So if you want to know exactly what’s going on in an electrical circuit, this is definitely a must-have. Like the multimeter and rotary tools, they are also available in two different variants: digital or analog oscilloscopes. Most are pretty affordable, but if you want some really advanced features, you’re going to have to spend thousands of dollars.

I recommend you go for digital oscilloscopes as they have many features such as peak-to-peak voltage, pulse width measurement, peak-to-peak voltage, rise times, signal comparisons, and more.

4. Optical tools

Have you ever taken a look at a motherboard? Some components are so small that it is difficult or almost impossible to grasp them with tweezers or even see them.

If you’re going to work with it, then you’ll want to have some basic lab optics. This could be magnifying loupes or even large magnifying glasses. The problem with these though is that the magnification can only go up to 5-10x which isn’t that impressive but if you are dealing with basic lab functions then these will be quite useful.

For advanced users, such as when you need surface mount assembly or inspection of electronic equipment, it would be a good idea to get a stereo microscope. This typically has a magnification level of between 25x and over 90x, which is pretty impressive.

Stereo microscopes are perfect for use in board-level inspection and surface mount chip soldering, but as convenient as they are, you should be ready to spend a few hundred bucks on them. Depending on whether or not they have a fixed or variable zoom, you will have to pay more or less.

5. CSF meter

Like multimeters, LCR meters also have quite a wide application. they are typically recommended for measuring inductance (L), capacitance (C), and resistance (R), hence the name LCR meter.

With these too, you will have options to choose from. First, there is a variant that will measure the total impedance of an electrical component and with these, you won’t have to spend a lot of cash. However, there is a more expensive type that not only measures the equivalent impedance, but can also measure the equivalence series resistance (ESR) as well as the quality factor (Q) of the components.

If you need to have more accuracy from your LCR meter, you will have to shell out more cash as the lower priced ones have accuracy tolerances as low as 20%, which can make a world of difference.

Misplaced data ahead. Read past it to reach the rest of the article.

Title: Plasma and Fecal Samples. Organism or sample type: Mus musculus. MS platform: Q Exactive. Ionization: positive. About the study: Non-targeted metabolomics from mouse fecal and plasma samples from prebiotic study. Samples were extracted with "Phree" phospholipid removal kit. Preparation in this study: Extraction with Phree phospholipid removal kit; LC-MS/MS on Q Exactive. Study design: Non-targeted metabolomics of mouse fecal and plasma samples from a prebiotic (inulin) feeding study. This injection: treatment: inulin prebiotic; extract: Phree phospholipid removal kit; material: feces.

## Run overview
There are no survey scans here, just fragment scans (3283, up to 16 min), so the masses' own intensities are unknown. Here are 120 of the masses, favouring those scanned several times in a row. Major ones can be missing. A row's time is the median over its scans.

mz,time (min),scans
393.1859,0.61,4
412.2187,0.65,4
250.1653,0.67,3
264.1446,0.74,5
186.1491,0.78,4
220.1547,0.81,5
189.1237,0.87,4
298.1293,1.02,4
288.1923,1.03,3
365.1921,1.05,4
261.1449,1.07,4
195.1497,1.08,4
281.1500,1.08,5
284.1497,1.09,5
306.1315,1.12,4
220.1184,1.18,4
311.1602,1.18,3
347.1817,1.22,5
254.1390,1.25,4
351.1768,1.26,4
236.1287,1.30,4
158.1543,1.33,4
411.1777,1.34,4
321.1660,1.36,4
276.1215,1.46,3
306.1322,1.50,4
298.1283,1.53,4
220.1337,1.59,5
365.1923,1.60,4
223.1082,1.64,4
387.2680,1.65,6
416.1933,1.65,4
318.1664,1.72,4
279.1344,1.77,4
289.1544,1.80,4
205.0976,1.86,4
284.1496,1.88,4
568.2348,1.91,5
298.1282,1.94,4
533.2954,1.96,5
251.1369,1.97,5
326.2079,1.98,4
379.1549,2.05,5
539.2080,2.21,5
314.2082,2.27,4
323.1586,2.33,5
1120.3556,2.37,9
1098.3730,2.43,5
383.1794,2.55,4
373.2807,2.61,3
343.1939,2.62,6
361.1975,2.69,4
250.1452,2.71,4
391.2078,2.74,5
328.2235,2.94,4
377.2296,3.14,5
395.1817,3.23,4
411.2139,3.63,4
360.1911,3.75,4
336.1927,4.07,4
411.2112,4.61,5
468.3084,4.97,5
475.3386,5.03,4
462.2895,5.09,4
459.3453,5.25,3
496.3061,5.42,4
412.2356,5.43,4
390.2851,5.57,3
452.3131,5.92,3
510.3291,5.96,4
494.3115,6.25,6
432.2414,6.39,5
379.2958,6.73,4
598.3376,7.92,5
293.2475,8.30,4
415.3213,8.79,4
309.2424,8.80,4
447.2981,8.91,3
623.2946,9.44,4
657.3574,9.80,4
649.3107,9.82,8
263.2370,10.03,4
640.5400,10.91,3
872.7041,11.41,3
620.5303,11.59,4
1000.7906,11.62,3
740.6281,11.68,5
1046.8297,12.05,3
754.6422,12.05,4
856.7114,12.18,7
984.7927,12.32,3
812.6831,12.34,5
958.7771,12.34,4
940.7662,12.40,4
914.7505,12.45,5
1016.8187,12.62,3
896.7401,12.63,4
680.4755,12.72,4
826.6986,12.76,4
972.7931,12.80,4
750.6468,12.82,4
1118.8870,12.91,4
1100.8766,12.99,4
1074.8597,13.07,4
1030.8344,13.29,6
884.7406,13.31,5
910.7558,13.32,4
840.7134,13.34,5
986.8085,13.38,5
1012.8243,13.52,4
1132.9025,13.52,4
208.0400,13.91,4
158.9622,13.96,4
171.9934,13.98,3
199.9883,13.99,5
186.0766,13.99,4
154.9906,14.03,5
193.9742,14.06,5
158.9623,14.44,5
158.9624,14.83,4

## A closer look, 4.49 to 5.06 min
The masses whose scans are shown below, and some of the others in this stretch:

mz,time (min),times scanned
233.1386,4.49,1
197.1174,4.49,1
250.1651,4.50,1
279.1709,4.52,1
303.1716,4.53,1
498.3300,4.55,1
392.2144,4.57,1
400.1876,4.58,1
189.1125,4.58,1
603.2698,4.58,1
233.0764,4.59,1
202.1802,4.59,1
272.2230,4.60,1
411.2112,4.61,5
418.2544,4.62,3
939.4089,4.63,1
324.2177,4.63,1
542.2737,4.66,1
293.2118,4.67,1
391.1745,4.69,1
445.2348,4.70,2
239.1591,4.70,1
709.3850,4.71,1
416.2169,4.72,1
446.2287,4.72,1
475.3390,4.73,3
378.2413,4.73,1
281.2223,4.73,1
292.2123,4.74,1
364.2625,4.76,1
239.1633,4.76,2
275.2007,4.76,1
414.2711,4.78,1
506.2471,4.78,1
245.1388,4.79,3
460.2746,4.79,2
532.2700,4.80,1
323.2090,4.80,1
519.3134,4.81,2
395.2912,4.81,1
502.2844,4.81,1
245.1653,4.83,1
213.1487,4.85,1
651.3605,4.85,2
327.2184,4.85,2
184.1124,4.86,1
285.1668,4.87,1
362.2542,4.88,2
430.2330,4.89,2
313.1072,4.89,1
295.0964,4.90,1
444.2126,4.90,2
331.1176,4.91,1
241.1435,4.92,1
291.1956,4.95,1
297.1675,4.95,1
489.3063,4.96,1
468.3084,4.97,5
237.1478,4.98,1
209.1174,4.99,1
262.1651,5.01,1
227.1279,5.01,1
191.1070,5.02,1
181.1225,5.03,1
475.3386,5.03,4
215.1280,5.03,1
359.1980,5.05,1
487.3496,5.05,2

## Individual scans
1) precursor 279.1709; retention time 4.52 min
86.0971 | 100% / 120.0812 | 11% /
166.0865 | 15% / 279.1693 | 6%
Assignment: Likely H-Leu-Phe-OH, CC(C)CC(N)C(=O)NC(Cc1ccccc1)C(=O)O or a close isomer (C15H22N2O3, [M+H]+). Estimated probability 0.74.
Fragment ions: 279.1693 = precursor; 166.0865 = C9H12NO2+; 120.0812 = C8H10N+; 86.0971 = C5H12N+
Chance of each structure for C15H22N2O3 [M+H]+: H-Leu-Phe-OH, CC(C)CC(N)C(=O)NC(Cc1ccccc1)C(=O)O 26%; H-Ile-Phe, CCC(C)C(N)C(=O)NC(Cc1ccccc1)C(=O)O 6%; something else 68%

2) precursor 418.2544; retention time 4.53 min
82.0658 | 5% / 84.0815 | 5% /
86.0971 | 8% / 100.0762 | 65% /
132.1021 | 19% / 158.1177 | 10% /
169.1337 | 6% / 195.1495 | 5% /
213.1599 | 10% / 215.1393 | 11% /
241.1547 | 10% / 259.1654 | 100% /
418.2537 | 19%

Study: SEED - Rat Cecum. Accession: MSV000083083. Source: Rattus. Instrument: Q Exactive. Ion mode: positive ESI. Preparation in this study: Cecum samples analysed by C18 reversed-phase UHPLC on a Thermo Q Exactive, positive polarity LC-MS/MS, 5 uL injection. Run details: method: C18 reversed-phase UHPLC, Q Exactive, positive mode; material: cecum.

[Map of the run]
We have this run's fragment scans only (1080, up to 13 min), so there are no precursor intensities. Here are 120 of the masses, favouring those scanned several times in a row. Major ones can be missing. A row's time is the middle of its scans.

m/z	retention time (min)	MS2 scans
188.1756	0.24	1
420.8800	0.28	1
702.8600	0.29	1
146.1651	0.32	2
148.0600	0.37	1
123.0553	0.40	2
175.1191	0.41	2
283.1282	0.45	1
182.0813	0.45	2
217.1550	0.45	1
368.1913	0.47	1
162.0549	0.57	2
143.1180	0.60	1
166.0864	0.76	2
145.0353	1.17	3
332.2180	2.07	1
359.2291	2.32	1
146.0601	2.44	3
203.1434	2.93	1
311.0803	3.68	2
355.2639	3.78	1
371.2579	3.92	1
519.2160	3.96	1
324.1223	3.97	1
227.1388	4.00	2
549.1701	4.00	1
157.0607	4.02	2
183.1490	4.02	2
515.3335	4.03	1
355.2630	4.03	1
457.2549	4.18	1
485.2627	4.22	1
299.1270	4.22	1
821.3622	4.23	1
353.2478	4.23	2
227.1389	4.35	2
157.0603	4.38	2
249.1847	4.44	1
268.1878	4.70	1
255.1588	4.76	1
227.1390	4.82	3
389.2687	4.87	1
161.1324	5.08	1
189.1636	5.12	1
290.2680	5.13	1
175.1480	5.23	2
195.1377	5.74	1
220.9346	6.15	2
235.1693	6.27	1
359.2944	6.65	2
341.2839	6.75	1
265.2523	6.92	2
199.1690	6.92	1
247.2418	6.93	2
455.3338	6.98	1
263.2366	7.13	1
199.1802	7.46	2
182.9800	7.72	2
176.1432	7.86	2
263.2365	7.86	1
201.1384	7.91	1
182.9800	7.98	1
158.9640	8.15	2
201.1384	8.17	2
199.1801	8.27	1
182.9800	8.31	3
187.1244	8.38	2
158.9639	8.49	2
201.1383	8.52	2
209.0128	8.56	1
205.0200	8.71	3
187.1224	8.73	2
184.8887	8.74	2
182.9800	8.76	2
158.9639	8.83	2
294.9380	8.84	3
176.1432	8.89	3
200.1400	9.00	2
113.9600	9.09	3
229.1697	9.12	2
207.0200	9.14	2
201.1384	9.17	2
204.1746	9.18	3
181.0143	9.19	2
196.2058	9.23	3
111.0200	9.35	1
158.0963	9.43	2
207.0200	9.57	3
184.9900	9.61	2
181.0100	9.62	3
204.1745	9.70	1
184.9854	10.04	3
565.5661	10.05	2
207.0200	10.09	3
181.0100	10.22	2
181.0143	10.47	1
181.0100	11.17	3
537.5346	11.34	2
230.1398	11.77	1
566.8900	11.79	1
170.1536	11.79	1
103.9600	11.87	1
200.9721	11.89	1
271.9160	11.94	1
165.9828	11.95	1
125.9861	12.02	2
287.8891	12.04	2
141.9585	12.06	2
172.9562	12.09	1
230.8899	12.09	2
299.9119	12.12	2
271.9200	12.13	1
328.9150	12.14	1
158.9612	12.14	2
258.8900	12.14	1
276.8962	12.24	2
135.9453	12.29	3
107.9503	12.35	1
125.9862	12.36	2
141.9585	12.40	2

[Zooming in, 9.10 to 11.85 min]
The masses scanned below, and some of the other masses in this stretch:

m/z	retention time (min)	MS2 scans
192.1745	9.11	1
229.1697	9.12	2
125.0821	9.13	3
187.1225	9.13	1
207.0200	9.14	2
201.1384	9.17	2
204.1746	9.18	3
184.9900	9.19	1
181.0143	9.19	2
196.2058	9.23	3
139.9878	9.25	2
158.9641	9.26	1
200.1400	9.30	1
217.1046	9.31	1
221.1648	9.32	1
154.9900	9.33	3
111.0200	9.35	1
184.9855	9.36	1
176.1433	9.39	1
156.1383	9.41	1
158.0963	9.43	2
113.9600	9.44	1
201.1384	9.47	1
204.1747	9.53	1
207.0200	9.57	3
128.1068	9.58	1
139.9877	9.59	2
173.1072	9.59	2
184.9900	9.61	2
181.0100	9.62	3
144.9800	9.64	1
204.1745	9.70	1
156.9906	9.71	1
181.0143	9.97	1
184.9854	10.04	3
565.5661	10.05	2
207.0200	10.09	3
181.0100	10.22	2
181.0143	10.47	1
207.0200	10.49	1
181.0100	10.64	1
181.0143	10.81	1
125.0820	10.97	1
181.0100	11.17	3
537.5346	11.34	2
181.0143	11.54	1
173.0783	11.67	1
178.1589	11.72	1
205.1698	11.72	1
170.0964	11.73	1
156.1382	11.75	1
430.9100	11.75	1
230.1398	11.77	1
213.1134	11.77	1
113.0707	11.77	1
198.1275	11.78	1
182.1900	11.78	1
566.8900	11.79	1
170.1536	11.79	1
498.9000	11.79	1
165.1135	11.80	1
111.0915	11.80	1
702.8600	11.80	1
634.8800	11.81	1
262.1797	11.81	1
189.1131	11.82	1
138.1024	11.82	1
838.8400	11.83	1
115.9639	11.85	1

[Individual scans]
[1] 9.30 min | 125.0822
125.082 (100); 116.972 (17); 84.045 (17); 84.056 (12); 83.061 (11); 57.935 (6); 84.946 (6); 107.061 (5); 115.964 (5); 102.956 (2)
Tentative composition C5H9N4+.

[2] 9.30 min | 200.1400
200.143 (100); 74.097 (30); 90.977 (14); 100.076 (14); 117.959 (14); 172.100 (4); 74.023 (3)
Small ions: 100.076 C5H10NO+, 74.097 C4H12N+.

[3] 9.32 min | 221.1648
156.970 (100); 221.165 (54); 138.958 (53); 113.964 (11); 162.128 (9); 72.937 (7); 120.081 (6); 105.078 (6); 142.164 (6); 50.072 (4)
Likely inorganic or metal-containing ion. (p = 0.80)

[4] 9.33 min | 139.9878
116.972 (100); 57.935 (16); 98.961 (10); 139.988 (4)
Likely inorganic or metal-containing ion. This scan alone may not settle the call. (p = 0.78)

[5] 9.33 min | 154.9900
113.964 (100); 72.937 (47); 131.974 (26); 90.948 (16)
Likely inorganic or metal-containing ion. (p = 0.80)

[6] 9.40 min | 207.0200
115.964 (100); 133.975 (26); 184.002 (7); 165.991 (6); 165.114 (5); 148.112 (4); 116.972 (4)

6. Power supply

Now here’s something you really can’t live without in your electronics lab. It’s pretty obvious that there’s no way you can test a circuit without applying power to it.

There are many power supplies present in the market that are designed with different features. In a general purpose lab, for example, the most important features your power supply should have include variable current and voltage control.

Basically, a power supply allows you to supply different voltages for different applications and most of these can operate in a constant voltage or current mode. This makes it much easier to troubleshoot different components or even a part of your electronic design and much faster too.

See also: Explain the working mechanism of an uninterruptible power supply

7. Mechanical tools for precision operations.

You will also want to have some machine tools in your electronics lab. These will be useful for making basic tasks a walk in the park and making more complex ones a walk in the park.

Some of these include wire cutters, a pair of ESD-safe pliers, precision screwdrivers, wire strippers, alligator clips and leads for your multimeter, cutters, needle-nose pliers, and more. At the end of the day, you should consider getting either of these depending on how much you expect to make on your workbench.

final verdict

With all the tools mentioned above in your electronics lab, you’ll be off to a good start. If you’re a hobbyist, you really don’t have to break the bank to get really advanced features, but otherwise it might be a good idea to get the best of everything to avoid future costs. Above all, remember to observe the utmost care and maintenance in the handling of all your electronic measuring equipment.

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James D. Brown
James D. Brown